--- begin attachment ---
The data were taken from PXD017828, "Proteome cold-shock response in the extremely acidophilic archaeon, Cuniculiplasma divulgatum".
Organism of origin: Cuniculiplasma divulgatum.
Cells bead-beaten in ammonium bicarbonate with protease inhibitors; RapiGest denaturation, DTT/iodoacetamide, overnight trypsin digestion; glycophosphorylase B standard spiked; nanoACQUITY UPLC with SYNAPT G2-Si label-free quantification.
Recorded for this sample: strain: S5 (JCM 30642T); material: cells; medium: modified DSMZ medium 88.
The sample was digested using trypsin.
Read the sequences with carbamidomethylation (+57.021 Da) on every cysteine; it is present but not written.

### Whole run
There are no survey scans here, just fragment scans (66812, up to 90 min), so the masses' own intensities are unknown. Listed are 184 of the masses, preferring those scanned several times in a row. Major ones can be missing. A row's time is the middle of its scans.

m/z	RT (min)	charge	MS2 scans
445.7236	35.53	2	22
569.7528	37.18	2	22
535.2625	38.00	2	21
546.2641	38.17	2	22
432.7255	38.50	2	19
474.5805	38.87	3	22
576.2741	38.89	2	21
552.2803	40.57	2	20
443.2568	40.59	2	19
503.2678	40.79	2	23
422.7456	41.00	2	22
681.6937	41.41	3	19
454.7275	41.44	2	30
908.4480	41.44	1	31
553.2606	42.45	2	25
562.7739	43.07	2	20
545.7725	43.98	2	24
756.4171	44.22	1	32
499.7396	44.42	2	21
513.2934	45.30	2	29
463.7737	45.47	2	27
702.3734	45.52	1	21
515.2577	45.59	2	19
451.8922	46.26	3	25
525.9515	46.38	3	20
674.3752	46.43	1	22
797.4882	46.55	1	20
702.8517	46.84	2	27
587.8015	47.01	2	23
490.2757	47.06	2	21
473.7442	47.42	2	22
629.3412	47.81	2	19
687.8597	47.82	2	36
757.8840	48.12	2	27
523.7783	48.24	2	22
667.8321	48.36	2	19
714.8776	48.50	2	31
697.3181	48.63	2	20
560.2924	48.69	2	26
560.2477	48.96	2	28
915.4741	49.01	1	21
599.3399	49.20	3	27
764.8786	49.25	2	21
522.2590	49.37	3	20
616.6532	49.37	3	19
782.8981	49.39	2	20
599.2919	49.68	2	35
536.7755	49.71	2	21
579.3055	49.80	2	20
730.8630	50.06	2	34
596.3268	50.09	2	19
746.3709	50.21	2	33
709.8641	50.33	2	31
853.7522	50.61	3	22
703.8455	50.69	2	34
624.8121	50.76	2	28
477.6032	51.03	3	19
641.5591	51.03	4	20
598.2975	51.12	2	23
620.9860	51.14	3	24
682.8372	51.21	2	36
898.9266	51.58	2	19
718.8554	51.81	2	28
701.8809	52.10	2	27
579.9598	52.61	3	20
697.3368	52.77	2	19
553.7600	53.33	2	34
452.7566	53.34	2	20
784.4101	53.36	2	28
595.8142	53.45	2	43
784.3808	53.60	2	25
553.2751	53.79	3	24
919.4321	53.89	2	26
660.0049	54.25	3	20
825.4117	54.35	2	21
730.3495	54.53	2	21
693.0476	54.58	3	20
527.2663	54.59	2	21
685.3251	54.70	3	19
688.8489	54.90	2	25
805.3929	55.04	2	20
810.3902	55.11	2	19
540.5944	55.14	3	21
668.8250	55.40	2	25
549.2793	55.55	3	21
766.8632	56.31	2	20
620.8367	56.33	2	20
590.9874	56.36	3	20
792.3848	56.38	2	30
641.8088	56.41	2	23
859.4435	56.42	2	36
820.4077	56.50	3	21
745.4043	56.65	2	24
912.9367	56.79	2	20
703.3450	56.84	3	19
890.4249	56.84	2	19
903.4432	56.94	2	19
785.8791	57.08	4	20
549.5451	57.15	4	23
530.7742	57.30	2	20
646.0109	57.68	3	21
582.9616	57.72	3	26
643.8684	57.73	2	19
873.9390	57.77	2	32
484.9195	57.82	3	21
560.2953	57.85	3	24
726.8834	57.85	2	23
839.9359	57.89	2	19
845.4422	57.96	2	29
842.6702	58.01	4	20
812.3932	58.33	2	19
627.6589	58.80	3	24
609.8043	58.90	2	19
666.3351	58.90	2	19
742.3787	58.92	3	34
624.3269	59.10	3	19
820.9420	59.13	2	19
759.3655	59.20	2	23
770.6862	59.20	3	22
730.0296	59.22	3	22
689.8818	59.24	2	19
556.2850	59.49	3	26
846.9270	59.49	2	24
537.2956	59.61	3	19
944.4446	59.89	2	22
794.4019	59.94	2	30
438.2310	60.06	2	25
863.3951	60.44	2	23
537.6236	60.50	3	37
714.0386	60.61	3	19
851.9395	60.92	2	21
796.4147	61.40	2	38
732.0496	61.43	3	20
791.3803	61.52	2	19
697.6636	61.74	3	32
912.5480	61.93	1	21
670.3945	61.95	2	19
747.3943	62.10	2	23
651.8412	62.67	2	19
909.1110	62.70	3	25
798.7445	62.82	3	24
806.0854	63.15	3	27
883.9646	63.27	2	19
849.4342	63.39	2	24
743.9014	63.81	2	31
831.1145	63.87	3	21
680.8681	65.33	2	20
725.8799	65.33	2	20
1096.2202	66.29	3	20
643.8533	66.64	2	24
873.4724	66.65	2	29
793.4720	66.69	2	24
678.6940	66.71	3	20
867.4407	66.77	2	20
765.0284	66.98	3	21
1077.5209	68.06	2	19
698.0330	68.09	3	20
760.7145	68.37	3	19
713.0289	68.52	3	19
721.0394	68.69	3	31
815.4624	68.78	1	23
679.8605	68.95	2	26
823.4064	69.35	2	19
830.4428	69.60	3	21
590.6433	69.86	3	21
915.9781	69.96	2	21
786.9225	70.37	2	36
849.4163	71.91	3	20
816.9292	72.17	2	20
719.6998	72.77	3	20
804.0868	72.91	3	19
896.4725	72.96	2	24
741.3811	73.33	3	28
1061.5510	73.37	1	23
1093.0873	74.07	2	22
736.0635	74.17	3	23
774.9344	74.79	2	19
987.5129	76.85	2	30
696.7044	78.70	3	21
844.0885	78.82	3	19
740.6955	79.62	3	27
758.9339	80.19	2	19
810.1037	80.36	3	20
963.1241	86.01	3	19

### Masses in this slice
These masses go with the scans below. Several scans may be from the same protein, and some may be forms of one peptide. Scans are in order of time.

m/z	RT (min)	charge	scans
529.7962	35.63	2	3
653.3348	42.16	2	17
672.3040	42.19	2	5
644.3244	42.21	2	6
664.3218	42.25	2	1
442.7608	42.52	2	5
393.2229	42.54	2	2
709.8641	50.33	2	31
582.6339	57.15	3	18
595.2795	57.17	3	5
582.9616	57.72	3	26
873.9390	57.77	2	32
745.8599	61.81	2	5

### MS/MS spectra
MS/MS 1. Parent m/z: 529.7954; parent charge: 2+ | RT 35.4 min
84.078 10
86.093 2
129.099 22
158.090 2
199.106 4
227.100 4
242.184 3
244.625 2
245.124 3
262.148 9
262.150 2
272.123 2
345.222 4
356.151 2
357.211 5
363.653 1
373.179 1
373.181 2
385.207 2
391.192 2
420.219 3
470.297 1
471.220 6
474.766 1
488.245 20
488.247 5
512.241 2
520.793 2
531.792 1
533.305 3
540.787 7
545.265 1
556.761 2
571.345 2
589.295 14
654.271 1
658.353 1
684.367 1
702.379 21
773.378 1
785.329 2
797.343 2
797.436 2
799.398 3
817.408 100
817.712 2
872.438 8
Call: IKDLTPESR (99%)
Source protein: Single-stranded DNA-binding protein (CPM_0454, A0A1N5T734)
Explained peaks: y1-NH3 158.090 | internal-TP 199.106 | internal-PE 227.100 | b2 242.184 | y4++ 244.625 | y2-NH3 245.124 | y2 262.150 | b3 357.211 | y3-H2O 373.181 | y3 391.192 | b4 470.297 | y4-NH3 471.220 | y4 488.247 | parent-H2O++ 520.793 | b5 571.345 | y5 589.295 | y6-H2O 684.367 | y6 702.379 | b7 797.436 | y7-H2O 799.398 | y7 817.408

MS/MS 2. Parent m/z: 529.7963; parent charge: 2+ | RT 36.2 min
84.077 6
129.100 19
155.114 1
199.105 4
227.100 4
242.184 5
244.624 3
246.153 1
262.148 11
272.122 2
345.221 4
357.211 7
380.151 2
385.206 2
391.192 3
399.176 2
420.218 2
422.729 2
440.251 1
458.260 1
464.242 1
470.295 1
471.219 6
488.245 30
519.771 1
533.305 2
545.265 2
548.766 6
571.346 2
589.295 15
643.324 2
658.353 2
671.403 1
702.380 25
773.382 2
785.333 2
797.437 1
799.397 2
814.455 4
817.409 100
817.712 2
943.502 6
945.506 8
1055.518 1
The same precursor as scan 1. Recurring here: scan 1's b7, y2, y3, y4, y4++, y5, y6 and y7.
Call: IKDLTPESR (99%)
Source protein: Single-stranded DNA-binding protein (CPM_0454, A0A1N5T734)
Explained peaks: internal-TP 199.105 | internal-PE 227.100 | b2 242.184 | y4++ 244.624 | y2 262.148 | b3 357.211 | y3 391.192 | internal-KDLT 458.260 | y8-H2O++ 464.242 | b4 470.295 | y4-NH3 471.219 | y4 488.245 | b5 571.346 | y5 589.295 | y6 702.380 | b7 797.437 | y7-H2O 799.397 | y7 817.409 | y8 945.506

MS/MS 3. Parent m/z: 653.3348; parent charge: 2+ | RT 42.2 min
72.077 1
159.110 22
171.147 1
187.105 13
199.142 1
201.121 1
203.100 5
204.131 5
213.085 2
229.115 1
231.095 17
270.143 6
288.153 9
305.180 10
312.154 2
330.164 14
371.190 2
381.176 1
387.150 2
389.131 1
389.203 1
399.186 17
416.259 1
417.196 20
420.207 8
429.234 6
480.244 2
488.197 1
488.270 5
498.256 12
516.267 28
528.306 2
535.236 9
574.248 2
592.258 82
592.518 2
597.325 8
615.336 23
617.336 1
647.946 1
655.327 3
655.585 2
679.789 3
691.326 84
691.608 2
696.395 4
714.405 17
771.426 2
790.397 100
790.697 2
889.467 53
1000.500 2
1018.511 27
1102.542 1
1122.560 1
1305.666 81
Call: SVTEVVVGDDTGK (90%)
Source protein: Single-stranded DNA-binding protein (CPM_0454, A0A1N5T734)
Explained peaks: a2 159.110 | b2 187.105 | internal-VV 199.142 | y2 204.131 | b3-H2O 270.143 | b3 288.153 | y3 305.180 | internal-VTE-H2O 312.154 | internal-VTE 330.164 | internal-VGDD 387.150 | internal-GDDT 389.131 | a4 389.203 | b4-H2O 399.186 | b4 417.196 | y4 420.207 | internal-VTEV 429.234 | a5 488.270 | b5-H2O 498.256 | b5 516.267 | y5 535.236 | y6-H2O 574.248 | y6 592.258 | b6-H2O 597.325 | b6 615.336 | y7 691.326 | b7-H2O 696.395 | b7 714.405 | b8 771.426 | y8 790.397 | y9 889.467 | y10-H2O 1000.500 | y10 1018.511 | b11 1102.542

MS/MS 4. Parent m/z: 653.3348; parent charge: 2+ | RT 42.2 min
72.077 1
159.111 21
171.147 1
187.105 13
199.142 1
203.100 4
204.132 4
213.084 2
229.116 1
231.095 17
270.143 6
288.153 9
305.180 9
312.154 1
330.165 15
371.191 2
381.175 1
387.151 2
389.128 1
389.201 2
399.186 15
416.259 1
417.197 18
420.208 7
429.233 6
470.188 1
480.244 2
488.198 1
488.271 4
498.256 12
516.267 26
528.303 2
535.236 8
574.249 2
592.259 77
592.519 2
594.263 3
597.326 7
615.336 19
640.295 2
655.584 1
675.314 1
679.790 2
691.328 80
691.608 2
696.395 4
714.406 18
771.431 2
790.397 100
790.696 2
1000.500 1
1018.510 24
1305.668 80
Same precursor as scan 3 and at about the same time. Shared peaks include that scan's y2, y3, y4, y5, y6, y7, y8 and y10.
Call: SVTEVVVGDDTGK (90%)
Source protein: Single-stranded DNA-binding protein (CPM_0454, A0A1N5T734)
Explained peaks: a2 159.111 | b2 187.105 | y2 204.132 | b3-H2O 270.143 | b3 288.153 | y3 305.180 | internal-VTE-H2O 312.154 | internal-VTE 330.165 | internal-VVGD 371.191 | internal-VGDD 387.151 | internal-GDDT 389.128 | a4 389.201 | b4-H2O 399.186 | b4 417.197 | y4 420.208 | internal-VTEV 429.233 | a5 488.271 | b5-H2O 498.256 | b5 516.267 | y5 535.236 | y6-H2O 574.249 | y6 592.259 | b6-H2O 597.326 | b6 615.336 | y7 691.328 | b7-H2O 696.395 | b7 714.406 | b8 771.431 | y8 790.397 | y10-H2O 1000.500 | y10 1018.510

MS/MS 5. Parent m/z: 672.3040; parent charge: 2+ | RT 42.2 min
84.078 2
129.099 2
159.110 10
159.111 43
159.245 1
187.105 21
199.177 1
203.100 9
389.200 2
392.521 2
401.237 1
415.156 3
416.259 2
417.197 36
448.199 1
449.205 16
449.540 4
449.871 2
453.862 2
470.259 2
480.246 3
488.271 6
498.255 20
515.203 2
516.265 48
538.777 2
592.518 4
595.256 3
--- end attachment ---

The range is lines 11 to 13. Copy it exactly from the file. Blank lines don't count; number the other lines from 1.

569.7528	37.18	2	22
535.2625	38.00	2	21
546.2641	38.17	2	22